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Doug Brott said:
There are a number of gaming adapters (or wireless bridges) that work with the DIRECTV HD DVRs. It is doubtful if DIRECTV will ever have internal wireless support.
A LOT of notebooks are coming with built in wireless "n" product. It could be something to consider if it can be justifiable cost. It could be just the thing that is needed in the entertainment cabinent to get all devices to a wireless hook-up.
 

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Since they are doing everything they can to make HDDVRs more affordable, ie removing OTA in the HR21, I can't see this happening. But, a great idea for those of us here I must admit. I would love for wireless to be built in.
 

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SDizzle said:
Since they are doing everything they can to make HDDVRs more affordable, ie removing OTA in the HR21, I can't see this happening.
I think you hit the nail on the head right there.

It doesn't make sense (manufacturing cost, licensing cost, software development cost, support cost) to build in something that won't be universally used. A lot of "N" equipment has problems coexisting with earlier B and G stuff - for that reason alone I wouldn't want to see this happen....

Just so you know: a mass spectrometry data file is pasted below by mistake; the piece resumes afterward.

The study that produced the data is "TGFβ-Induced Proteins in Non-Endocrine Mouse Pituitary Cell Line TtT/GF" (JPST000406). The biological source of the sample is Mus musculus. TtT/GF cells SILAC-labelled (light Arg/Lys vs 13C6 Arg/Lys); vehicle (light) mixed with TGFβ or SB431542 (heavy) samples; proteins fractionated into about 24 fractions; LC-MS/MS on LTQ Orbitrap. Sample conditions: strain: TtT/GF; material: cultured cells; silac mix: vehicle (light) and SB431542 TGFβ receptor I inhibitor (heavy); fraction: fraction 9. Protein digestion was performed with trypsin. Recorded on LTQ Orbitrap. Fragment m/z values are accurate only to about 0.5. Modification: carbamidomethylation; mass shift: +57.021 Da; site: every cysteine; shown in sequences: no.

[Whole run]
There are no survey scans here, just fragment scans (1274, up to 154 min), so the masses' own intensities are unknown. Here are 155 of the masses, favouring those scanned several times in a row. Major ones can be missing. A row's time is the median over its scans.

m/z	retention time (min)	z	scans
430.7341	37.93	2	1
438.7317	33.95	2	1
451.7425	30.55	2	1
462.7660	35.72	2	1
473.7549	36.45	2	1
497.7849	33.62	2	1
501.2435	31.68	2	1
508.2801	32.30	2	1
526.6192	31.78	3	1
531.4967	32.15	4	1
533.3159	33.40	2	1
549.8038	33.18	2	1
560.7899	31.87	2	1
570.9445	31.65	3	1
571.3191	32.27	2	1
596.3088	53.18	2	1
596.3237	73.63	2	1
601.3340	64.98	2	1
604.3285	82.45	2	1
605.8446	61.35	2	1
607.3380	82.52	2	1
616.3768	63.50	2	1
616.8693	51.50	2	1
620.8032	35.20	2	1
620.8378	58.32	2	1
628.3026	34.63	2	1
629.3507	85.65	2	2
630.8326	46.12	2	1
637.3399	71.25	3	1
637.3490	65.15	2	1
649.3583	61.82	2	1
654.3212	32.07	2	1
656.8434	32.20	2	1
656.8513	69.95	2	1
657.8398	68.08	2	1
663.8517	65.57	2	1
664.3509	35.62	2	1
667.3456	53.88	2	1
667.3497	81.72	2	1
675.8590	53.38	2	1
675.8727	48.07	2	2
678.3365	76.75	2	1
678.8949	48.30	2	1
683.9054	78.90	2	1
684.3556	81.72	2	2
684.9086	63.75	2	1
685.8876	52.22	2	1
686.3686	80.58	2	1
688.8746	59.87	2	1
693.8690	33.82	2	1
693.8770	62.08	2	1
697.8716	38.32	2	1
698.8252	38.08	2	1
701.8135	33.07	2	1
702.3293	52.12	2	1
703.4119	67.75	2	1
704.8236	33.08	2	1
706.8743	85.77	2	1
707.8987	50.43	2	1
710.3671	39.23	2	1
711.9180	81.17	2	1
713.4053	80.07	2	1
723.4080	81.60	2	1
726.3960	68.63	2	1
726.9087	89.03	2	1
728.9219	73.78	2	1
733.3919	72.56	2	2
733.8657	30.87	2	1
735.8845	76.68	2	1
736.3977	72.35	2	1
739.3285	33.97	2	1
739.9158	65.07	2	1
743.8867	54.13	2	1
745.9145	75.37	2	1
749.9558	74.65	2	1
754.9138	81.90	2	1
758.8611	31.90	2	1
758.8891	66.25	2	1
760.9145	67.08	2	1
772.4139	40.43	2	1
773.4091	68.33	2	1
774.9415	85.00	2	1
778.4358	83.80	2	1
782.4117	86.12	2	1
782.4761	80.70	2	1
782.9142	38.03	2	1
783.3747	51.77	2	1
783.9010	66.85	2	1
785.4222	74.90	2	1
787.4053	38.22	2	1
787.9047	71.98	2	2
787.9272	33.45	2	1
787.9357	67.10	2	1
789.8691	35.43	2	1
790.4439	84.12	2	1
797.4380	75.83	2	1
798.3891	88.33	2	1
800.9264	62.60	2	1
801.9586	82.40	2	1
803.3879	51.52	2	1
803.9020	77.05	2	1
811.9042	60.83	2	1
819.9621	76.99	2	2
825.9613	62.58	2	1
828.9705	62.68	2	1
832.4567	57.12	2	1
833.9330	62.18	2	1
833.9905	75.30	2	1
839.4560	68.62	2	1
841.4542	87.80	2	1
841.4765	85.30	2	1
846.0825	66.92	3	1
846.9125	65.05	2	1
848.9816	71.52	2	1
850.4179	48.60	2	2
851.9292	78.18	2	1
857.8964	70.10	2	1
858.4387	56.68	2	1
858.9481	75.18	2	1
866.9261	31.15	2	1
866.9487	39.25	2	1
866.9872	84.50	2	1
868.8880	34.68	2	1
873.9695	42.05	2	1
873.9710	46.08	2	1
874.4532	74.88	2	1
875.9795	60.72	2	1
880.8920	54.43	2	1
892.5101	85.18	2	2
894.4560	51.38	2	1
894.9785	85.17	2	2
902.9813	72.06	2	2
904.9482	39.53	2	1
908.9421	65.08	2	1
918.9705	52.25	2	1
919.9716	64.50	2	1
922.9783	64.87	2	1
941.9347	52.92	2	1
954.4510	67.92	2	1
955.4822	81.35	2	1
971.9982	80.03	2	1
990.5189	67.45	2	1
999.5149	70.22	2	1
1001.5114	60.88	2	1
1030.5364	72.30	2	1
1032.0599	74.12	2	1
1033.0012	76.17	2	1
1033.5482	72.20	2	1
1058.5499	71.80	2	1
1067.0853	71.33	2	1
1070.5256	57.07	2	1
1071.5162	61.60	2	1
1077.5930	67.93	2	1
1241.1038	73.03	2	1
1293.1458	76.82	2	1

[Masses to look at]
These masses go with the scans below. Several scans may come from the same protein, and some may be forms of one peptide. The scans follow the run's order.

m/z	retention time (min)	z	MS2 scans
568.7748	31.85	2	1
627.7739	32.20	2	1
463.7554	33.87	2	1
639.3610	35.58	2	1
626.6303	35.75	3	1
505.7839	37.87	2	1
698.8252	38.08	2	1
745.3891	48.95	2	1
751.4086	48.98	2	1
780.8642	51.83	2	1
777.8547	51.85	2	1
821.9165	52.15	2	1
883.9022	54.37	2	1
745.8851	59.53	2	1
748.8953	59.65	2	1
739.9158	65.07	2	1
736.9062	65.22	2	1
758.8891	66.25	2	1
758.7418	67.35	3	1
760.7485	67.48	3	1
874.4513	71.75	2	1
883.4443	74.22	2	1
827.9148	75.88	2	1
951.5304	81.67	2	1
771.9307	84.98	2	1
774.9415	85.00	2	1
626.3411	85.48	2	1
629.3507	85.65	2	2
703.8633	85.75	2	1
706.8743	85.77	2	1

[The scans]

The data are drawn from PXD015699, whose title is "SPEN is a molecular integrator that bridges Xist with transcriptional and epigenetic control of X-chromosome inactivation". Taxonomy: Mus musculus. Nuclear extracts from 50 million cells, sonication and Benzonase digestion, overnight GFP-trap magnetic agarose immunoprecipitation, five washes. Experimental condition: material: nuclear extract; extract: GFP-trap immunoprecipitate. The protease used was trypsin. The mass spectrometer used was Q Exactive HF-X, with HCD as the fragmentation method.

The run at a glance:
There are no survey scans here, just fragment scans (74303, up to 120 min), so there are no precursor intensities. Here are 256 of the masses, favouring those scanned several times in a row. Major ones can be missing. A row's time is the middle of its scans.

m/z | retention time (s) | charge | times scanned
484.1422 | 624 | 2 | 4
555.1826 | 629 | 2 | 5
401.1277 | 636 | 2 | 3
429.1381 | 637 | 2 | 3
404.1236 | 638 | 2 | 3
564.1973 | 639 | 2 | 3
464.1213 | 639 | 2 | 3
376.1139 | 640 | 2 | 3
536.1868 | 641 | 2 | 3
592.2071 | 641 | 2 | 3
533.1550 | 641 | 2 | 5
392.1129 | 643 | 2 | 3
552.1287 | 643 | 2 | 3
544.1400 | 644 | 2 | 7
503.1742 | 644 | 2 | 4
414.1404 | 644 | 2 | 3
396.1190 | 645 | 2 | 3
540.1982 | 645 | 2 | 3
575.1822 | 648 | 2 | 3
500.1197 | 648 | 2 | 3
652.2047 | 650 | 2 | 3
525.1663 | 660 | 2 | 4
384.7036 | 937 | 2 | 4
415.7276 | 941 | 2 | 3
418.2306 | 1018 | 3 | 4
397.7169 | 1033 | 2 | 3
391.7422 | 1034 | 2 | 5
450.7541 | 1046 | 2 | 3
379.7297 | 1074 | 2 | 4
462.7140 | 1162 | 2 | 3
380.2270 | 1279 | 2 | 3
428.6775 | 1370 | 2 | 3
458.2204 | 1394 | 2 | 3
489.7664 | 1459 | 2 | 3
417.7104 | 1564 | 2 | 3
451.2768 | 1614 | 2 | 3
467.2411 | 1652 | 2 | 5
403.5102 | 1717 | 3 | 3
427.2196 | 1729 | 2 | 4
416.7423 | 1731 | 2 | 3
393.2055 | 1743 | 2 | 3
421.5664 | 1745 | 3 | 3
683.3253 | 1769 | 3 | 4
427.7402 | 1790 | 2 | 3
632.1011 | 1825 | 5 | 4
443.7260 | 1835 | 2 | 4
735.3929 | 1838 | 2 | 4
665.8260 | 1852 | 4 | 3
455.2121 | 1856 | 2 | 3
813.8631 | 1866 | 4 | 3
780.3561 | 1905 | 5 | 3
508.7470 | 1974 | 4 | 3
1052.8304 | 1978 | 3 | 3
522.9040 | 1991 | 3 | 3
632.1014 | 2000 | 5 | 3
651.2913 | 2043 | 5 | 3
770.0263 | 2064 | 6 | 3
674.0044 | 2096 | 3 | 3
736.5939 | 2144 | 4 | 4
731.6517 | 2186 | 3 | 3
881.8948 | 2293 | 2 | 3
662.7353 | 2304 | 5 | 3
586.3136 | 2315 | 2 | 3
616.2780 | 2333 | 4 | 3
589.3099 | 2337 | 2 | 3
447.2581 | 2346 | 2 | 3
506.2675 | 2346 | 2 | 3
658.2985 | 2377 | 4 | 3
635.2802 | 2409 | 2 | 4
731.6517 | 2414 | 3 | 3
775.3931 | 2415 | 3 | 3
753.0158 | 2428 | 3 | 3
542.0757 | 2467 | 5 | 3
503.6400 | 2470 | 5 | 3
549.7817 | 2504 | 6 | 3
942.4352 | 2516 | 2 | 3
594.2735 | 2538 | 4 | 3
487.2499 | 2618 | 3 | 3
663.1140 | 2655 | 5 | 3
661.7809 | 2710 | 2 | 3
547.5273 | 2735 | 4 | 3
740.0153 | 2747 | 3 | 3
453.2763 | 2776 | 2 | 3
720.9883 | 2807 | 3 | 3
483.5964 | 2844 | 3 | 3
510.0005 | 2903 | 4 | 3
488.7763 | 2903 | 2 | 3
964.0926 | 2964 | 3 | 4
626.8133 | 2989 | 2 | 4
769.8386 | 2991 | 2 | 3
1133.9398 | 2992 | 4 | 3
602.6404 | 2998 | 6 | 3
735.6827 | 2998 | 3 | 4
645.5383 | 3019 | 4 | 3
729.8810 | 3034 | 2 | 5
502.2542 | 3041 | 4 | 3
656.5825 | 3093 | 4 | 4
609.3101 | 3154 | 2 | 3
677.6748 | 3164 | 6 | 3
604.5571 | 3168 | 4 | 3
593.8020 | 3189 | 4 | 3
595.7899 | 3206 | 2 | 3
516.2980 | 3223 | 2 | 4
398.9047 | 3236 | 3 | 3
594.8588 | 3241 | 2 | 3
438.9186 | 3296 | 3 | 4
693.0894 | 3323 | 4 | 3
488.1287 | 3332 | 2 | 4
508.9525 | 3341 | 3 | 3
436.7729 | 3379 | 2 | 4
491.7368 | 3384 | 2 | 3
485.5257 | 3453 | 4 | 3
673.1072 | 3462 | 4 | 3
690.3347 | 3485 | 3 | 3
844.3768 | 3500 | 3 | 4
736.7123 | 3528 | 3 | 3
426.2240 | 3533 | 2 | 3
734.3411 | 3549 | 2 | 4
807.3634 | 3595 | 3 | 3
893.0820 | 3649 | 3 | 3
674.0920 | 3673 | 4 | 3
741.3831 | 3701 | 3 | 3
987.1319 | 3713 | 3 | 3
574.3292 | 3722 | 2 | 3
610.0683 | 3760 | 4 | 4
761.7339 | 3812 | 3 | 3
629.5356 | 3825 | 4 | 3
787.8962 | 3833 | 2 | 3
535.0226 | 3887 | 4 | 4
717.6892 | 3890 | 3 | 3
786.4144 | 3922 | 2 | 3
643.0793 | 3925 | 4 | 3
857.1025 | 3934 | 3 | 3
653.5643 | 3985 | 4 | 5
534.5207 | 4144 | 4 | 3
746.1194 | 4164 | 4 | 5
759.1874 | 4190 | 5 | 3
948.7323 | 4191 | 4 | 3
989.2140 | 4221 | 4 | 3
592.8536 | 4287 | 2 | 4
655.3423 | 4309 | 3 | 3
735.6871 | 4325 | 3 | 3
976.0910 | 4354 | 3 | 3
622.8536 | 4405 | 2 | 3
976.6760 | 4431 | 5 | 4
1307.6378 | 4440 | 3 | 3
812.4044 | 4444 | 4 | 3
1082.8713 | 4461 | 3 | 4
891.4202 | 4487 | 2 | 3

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SDizzle said:
Since they are doing everything they can to make HDDVRs more affordable, ie removing OTA in the HR21, I can't see this happening. But, a great idea for those of us here I must admit. I would love for wireless to be built in.
it would only add a few dollars if it where in all of them,adapters cost about a 100 bucks,most people with hr would love easy networking.because i think most people with networks find it difficult to run a wire ,if netflix can offer there streaming box with wireless built in for only 99 bucks,maybe d can too,soon i belive everthing will be wireless.i just playing around with an idea that d should think about
 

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I actually went from wireless on a couple of things to wired because the through put was just not good enough and wireless is less reliable. The only things I have left that are wireless are my laptops and that is because they are mobile. Anything fixed, I now wire. Fewer problems, faster rates.

That being said, it would be nice if DirecTV had better wireless ability than they do. Putting the wireless in the box? Not really needed but having a plug and play adapter like Tivo does would be nice (I never really got the gaming bridge to work right.)

As for the Netxlix Roku box, of course it would have network conductivity options built it. The box exists for only one thing....streaming programming from the internet. The HR2X boxes, internet connectivity is not a must. It is an option.
 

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To me, a builtin wireless internet adds cost, complexity, and more problems than the value for some people. All my HR2x are wired and I get better results to wired computers than the wireless ones. (Using 802.11g).

I'm more inclined to see the value in the upcoming wireless HDMI standards for getting the HD signals to the TV/AV receiver. Imagine an easy connection to a wall mounted flat screen without wires. (Or a ceiling mounted projector.) :)

Since the marketplace hasn't standardized on a particular standard yet, I don't see this in a DIRECTV receiver for a few more years. (Sniff) :)

Cheers,
Tom